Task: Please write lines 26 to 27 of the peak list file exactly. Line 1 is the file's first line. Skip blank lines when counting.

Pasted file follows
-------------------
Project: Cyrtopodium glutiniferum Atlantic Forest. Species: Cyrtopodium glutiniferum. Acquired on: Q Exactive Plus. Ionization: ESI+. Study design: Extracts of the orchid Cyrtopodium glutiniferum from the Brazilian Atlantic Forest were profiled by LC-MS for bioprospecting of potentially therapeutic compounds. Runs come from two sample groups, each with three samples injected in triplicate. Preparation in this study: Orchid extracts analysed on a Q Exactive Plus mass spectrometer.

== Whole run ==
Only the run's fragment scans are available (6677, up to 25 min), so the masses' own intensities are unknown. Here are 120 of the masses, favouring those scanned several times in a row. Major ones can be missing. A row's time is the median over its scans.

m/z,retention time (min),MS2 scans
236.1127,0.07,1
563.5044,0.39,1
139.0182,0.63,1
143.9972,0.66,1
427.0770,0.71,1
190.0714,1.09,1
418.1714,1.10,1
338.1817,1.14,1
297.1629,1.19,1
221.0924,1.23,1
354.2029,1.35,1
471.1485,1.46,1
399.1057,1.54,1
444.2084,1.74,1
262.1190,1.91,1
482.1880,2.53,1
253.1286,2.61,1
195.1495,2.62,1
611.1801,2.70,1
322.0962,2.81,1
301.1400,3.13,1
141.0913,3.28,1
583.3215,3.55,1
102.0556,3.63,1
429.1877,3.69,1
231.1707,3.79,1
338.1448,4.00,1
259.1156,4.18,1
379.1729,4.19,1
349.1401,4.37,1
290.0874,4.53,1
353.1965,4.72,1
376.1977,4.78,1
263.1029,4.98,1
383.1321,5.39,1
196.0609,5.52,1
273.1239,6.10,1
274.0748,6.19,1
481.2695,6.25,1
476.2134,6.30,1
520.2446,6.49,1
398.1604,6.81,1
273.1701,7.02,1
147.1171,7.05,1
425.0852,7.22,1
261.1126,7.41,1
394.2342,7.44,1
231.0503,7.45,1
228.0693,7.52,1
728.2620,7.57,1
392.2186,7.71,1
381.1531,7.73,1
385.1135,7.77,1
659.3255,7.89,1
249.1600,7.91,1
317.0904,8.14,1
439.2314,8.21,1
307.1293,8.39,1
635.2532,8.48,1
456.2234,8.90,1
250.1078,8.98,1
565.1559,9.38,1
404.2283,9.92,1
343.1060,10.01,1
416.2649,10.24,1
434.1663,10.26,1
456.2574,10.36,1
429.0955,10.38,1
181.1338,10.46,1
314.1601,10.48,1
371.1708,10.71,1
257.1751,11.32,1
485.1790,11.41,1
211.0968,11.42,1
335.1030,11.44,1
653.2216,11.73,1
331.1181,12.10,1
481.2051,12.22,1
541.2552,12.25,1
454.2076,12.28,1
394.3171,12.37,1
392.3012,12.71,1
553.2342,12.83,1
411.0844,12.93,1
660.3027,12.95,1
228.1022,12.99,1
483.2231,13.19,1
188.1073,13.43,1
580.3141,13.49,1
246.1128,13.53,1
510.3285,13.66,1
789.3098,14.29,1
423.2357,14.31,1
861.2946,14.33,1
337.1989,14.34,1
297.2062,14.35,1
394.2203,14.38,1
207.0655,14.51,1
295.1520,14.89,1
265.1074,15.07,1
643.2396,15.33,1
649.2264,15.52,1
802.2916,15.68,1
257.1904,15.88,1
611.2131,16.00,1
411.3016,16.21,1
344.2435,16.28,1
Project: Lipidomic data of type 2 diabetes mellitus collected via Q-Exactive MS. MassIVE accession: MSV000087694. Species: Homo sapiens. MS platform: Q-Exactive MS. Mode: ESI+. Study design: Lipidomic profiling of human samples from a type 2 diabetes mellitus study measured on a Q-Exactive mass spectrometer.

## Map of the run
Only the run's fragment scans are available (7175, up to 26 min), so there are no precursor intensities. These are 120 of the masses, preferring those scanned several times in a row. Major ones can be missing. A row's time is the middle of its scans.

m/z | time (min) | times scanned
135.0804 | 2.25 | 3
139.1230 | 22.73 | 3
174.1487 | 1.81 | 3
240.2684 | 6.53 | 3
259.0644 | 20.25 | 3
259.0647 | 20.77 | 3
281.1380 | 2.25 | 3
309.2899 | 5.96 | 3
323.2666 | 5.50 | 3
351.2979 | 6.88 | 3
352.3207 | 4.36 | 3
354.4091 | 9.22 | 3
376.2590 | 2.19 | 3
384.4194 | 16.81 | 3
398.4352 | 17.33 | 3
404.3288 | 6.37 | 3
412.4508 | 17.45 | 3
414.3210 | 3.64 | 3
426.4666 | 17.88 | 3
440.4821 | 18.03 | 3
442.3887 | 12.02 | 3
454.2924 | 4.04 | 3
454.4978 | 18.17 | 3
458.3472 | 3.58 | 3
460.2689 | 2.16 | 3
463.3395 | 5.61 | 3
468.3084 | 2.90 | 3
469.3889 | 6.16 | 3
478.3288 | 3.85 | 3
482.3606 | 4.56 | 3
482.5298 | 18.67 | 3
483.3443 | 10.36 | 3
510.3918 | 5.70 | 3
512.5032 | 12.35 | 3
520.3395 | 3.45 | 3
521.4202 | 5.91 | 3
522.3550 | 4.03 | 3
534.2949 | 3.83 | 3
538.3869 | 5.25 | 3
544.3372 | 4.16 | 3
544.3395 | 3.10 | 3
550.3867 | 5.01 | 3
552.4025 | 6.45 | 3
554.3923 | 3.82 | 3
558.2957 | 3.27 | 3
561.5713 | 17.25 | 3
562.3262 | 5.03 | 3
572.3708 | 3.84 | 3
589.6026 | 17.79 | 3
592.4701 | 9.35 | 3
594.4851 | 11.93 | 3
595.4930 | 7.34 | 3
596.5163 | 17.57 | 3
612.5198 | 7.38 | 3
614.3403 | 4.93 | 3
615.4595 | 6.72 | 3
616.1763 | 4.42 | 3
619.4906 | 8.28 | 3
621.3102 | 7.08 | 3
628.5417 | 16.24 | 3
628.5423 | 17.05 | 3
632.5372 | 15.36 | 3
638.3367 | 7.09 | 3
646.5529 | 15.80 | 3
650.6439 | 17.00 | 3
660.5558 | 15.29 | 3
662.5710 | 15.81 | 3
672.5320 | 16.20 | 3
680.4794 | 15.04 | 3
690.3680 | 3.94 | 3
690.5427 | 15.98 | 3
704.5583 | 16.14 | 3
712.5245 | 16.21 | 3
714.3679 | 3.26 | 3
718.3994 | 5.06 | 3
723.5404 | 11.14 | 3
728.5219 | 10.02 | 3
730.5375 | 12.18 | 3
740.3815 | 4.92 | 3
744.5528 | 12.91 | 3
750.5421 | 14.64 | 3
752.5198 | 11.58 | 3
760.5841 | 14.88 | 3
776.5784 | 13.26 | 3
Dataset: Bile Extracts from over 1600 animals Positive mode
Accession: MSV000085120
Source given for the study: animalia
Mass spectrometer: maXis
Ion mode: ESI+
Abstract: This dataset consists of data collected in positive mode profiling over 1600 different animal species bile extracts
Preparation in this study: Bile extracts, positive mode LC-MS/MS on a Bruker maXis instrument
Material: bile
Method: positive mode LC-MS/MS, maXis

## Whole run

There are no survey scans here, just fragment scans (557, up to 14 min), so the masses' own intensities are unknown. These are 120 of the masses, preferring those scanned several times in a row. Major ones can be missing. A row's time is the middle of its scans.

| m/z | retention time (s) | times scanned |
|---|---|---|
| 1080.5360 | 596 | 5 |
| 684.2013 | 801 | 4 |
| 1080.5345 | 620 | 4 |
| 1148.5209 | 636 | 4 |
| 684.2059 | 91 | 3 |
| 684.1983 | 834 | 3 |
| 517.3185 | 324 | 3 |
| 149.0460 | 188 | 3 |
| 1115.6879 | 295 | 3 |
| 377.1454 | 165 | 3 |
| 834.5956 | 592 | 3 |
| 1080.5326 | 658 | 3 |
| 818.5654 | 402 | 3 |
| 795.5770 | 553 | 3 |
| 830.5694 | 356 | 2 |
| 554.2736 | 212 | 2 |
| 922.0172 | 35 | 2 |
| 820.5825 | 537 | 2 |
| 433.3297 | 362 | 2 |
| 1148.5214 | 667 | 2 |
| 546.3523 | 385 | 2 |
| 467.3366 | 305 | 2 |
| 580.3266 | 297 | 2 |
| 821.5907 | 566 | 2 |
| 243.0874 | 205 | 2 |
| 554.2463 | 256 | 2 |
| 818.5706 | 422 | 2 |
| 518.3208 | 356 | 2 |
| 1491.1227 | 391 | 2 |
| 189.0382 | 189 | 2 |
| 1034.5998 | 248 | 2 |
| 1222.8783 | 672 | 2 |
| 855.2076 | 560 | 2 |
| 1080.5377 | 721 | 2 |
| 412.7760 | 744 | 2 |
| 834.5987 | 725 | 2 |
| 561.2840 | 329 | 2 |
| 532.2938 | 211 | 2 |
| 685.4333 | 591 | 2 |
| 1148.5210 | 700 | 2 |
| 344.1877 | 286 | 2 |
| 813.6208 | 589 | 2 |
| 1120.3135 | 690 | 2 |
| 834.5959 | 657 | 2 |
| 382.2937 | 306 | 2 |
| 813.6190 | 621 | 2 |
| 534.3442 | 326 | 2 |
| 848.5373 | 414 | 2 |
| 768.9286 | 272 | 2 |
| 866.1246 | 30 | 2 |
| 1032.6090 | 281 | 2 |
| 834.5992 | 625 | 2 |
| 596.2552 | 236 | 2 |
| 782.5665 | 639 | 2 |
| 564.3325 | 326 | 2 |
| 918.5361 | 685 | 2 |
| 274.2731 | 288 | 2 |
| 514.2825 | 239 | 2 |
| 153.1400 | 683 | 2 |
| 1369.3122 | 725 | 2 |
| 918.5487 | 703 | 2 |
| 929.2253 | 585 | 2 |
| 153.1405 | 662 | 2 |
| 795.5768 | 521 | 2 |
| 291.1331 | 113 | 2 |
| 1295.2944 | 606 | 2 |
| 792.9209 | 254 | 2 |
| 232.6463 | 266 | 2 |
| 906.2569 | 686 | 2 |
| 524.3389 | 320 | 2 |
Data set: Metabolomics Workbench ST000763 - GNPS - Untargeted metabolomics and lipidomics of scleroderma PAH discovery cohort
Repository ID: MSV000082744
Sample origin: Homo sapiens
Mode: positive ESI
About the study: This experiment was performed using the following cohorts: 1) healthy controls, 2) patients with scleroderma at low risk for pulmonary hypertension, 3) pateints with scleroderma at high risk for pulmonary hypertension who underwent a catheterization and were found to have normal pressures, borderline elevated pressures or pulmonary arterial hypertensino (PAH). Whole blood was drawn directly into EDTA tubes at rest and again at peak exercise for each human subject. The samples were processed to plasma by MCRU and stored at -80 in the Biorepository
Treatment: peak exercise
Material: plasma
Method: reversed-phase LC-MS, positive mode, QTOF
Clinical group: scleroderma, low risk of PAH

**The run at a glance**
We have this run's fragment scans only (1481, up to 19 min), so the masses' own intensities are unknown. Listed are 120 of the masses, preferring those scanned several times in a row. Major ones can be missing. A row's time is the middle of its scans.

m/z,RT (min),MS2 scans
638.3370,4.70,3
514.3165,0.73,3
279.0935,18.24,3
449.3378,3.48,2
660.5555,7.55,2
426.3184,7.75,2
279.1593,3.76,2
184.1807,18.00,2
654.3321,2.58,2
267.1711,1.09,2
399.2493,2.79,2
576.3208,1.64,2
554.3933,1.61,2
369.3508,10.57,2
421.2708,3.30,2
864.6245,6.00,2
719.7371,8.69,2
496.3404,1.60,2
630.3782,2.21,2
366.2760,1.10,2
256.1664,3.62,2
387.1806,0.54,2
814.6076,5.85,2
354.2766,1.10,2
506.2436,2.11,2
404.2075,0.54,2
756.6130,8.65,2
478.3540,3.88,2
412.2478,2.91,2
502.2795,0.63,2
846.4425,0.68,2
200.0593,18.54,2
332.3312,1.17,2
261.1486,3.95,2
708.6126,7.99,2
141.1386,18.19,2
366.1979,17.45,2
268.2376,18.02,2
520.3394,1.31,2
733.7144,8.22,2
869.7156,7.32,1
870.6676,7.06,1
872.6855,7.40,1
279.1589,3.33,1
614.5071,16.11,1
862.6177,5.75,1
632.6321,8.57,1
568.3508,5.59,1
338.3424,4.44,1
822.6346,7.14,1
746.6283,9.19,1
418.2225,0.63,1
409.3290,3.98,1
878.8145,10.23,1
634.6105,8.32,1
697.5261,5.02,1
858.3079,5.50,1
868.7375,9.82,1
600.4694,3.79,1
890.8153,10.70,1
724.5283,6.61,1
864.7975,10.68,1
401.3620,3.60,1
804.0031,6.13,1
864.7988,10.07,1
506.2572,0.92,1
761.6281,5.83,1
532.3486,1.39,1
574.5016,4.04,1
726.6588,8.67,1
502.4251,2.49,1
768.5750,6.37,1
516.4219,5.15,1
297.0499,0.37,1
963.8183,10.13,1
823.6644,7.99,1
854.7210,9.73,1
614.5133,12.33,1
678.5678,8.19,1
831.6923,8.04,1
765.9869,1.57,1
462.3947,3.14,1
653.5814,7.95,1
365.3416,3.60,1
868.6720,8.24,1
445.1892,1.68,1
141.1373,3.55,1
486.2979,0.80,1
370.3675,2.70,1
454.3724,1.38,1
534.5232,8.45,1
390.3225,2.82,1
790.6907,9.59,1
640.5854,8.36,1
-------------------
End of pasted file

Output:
141.0913,3.28,1
583.3215,3.55,1